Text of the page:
Early summer is always a busy time for the vegetable industry in Tasmania. This year was no different, with VegNET – Tasmania hosting a number of events that focused on spray application fundamentals and cover cropping. Regional Development Officer Ossie Lang outlines some of the lessons learned and where more information can be found.

VegNET – Tasmania teamed up with the local Serve-Ag team for a spray workshop with Don Thorp from Horticultural Spraying Specialists. This workshop helped growers and spray operators focus on the fundamentals and how they impact spray application. Don’s approach is, “if you’re going to spend the time and money on applying a spray, why not put the effort in to get it right the first time?”

The fundamentals outlined included:

  • Environment – weather and crop conditions.
  • Product – active ingredient, quality of formulation, wetters.
  • Configuration/Usage – speed, boom height, nozzle choice.
  • Sprayer design – pump specifications, boom design.
  • Target – leaves, florets, soil, stems.
  • Operator – training and experience.

The operator sits at the centre of the fundamentals and ultimately will be key in the success of spray applications. While the environment is outside the operator’s control, the conditions can be planned to ensure that the best possible timing is used. The product is generally determined by the operator results from advice given by agronomists and reputable chemical resellers.

The other three fundamentals – target, sprayer design and configuration and usage – were the main topics of the workshop as they are within the control of the operator and all impact on the coverage achieved in the application.

Don reinforced that while the practicalities of farming meant that spraying isn’t always done in optimum conditions, the more we get the fundamentals right, the better our chance of success and the longer we preserve the chemistry we have.

Following the classroom session, Don took the group into the field to demonstrate some of the simple things spray operators can do to improve spray coverage.

“The main thing I took away from the session was that you should continually check the unit and what you are doing to make sure you are getting your spray where it needs to be,” one of the attendees and local grower, Scott Rockliff from Skelbrook Produce, said.

Cover crop focus

VegNET – Tasmania also assisted in the delivery of a cover crop farm walk at the Hagley Farm School demonstration site. This demonstration site is funded through a Smart Farms Small Grant.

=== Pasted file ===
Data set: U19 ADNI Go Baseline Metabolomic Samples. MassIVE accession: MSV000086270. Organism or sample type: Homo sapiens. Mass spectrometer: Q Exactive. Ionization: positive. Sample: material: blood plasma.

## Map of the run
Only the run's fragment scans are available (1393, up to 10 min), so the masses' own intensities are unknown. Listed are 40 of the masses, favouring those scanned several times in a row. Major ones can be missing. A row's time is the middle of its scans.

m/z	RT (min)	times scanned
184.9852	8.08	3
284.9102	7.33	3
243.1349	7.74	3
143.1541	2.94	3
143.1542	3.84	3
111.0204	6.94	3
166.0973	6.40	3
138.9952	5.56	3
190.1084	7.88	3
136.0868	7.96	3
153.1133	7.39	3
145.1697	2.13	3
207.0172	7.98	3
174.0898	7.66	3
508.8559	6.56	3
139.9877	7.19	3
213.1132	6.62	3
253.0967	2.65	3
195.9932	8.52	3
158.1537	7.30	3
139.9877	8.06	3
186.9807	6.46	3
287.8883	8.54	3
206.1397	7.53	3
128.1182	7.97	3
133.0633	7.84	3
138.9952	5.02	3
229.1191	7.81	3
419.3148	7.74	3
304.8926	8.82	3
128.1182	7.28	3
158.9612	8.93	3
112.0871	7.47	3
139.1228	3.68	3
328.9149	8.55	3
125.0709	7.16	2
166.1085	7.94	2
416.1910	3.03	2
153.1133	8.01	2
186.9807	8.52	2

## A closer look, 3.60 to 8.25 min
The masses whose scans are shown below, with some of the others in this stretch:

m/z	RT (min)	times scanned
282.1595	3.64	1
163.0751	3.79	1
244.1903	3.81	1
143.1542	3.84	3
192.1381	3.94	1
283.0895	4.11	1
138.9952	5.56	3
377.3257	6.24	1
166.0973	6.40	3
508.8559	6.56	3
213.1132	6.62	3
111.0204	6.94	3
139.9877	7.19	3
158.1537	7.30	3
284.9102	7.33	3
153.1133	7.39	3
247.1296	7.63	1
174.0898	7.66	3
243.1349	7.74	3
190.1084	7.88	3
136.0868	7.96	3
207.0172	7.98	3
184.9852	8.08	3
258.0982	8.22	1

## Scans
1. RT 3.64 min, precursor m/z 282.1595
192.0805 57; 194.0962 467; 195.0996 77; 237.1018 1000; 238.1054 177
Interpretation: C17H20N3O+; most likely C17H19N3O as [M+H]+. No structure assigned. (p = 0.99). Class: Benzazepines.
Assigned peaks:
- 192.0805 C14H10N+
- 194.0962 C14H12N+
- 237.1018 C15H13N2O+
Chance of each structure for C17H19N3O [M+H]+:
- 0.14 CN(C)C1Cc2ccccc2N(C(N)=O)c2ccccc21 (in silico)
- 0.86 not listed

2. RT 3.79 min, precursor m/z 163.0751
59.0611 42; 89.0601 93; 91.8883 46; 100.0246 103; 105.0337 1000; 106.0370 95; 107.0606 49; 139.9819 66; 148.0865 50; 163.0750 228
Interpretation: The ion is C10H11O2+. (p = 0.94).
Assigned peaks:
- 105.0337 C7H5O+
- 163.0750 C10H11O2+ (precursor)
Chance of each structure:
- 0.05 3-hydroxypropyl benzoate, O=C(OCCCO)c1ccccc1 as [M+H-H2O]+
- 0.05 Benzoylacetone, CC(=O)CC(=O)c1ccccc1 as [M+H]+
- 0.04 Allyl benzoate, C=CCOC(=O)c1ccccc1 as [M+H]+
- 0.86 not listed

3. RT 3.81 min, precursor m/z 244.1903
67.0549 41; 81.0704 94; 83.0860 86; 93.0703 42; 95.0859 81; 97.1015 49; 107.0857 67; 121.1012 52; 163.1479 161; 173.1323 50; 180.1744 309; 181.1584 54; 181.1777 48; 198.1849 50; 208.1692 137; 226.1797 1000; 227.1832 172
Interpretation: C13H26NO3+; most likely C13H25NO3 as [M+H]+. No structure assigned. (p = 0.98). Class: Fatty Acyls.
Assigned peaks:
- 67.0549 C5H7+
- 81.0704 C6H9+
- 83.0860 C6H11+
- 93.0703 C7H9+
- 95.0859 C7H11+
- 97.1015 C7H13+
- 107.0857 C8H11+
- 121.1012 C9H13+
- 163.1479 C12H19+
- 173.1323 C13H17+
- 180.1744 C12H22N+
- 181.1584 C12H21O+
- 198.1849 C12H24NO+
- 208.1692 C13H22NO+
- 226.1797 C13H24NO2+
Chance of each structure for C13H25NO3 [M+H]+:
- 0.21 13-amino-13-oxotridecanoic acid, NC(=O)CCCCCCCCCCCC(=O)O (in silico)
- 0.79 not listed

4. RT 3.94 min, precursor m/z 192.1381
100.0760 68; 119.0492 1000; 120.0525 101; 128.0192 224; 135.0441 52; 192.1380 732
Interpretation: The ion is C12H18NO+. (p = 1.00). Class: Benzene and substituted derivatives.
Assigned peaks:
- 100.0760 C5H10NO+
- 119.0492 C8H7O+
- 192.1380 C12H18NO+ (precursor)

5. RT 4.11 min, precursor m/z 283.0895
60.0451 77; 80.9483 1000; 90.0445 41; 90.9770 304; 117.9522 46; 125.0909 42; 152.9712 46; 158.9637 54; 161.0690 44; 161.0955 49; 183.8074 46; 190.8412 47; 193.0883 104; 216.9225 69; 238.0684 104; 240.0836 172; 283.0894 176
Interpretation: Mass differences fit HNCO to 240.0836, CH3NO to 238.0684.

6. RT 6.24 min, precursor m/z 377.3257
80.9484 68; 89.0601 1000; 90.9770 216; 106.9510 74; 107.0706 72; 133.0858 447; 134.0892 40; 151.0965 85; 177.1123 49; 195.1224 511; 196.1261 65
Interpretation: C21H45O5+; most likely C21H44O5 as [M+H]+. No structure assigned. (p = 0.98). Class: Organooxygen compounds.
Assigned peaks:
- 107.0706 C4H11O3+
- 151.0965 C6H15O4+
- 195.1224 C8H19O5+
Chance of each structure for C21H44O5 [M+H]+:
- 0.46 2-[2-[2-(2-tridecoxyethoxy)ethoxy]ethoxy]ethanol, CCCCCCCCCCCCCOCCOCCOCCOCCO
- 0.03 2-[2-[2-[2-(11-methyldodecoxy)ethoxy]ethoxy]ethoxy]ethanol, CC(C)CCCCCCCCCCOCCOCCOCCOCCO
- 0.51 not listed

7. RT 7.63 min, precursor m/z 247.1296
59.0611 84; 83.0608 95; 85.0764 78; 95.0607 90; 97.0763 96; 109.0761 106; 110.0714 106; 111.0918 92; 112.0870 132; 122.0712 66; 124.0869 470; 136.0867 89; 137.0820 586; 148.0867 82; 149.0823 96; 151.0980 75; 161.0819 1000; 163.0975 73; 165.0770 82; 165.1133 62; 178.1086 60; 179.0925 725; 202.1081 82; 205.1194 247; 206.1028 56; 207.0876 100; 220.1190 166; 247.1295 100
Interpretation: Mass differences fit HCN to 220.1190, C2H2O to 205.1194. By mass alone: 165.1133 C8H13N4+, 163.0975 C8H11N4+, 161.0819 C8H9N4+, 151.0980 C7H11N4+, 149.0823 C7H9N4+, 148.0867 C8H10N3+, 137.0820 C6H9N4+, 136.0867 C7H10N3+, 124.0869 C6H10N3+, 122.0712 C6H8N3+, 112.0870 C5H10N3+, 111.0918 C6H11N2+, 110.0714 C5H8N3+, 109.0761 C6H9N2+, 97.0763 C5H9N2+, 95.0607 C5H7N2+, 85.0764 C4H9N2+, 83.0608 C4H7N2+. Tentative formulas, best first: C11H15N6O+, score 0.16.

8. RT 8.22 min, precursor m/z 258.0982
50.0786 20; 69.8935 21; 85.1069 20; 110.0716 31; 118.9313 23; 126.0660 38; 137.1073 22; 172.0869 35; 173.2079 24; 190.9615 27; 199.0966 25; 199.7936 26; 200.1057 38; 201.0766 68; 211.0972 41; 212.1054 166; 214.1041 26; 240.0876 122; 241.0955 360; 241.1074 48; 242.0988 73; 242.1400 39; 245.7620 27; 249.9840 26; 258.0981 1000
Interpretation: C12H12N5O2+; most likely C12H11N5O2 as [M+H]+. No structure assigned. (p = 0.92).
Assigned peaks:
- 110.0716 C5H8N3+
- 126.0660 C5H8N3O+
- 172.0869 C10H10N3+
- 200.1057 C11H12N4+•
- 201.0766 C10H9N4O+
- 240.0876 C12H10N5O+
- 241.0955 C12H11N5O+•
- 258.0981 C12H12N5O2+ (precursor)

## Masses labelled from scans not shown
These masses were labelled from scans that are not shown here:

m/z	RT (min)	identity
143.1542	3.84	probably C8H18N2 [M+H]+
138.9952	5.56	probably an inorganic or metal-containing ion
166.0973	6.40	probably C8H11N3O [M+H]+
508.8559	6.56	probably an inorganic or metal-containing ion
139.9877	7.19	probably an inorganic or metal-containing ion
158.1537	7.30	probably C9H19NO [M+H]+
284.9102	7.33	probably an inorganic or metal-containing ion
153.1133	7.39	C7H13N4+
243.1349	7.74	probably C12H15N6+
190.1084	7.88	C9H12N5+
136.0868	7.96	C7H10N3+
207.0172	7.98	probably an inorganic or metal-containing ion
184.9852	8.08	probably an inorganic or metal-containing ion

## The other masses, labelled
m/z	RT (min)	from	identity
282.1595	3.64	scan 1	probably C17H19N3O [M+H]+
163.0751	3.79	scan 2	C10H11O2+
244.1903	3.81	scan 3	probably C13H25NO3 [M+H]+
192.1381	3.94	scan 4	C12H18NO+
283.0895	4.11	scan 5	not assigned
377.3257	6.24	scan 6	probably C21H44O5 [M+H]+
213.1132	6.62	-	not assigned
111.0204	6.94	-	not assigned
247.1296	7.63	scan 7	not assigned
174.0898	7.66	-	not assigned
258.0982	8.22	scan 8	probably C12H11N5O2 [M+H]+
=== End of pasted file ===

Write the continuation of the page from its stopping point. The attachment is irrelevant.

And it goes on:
The site is managed by the Tasmanian Agricultural Productivity Group (TAPG) in conjunction with the Tasmanian Institute of Agriculture (TIA) and Serve-Ag. The demo site is currently a commercial paddock of pe

Canopeo colour image of coverage.

as. The farm walk gave participants the chance to see how the peas have established following a winter cover crop and to hear about the progress the paddock has made over the last three years, as well as how the cover cropping may have influenced that progress.

Permanent monitoring points were established and have been monitored through the life of the project. These are sampled every year and have been tested for soil microbial activity.

The first testing in 2019 showed microbial activity that was quite low, with a score of only 45 out of a potential 100. However, the last two test results in 2020 and 2021 have shown quite a turnaround, with activity levels scoring at 90 in the second year with a further increase to a score of 93 in 2021.

These increases have been achieved throughout commercial crops of poppy and ryegrass seed, with cover crops in between and then into the current commercial pea crop.

Further findings 

The last cover crop was established in April 2021, using two different methods. These methods were direct drilling into the ryegrass stubble and a more conventional working of the soil and sowing into the worked ground.

The paddock was split in half to examine how these techniques may impact on the cover crop and the pea crop that has followed. The team has taken penetrometer readings and canopy photos just prior to the sowing of the pea crop. Early indications were that the zero till method had less compaction below 10 centimetres but penetrability was similar to the conventional tillage in the top 10cm of the profile.

Based on canopy imagery, the cover crop establishment was slightly better in the zero till part of the paddock. These results will be compared against the yield mapping after the pea harvest to see the influence of the cover crop establishment methods on commercial production.

The microbial activity was tested for using Microbe Wise tests for soil from Microbiology Laboratories Australia, conducted by AgVita Analytical Services. The canopy photos were taken and analysed using the app Canopeo.

Canopeo white on black image to
determine percentage coverage.
Images courtesy of Ossie Lang.

This cover crop project will be on show at the annual Ag Innovation Day hosted by TAPG at the Hagley Farm School. This is currently planned for 28 April. Sign up to the VegNET – Tasmania email list or follow us on social media to find out more.

Find out more

Please contact Ossie Lang on 0430 380 414 or email ossiel@rmcg.com.au.

Follow us on social media: Facebook: @VegNET.Tas and Twitter: @VegNET_Tas.

VegNET 3.0 is a strategic levy investment under the Hort Innovation Vegetable Fund.

This project has been funded by Hort Innovation using the vegetable research and development levy and contributions from the Australian Government.

Project Number: VG21000


Cover image: Workshop attendees gather around the spray unit to discuss some of the maintenance fundamentals.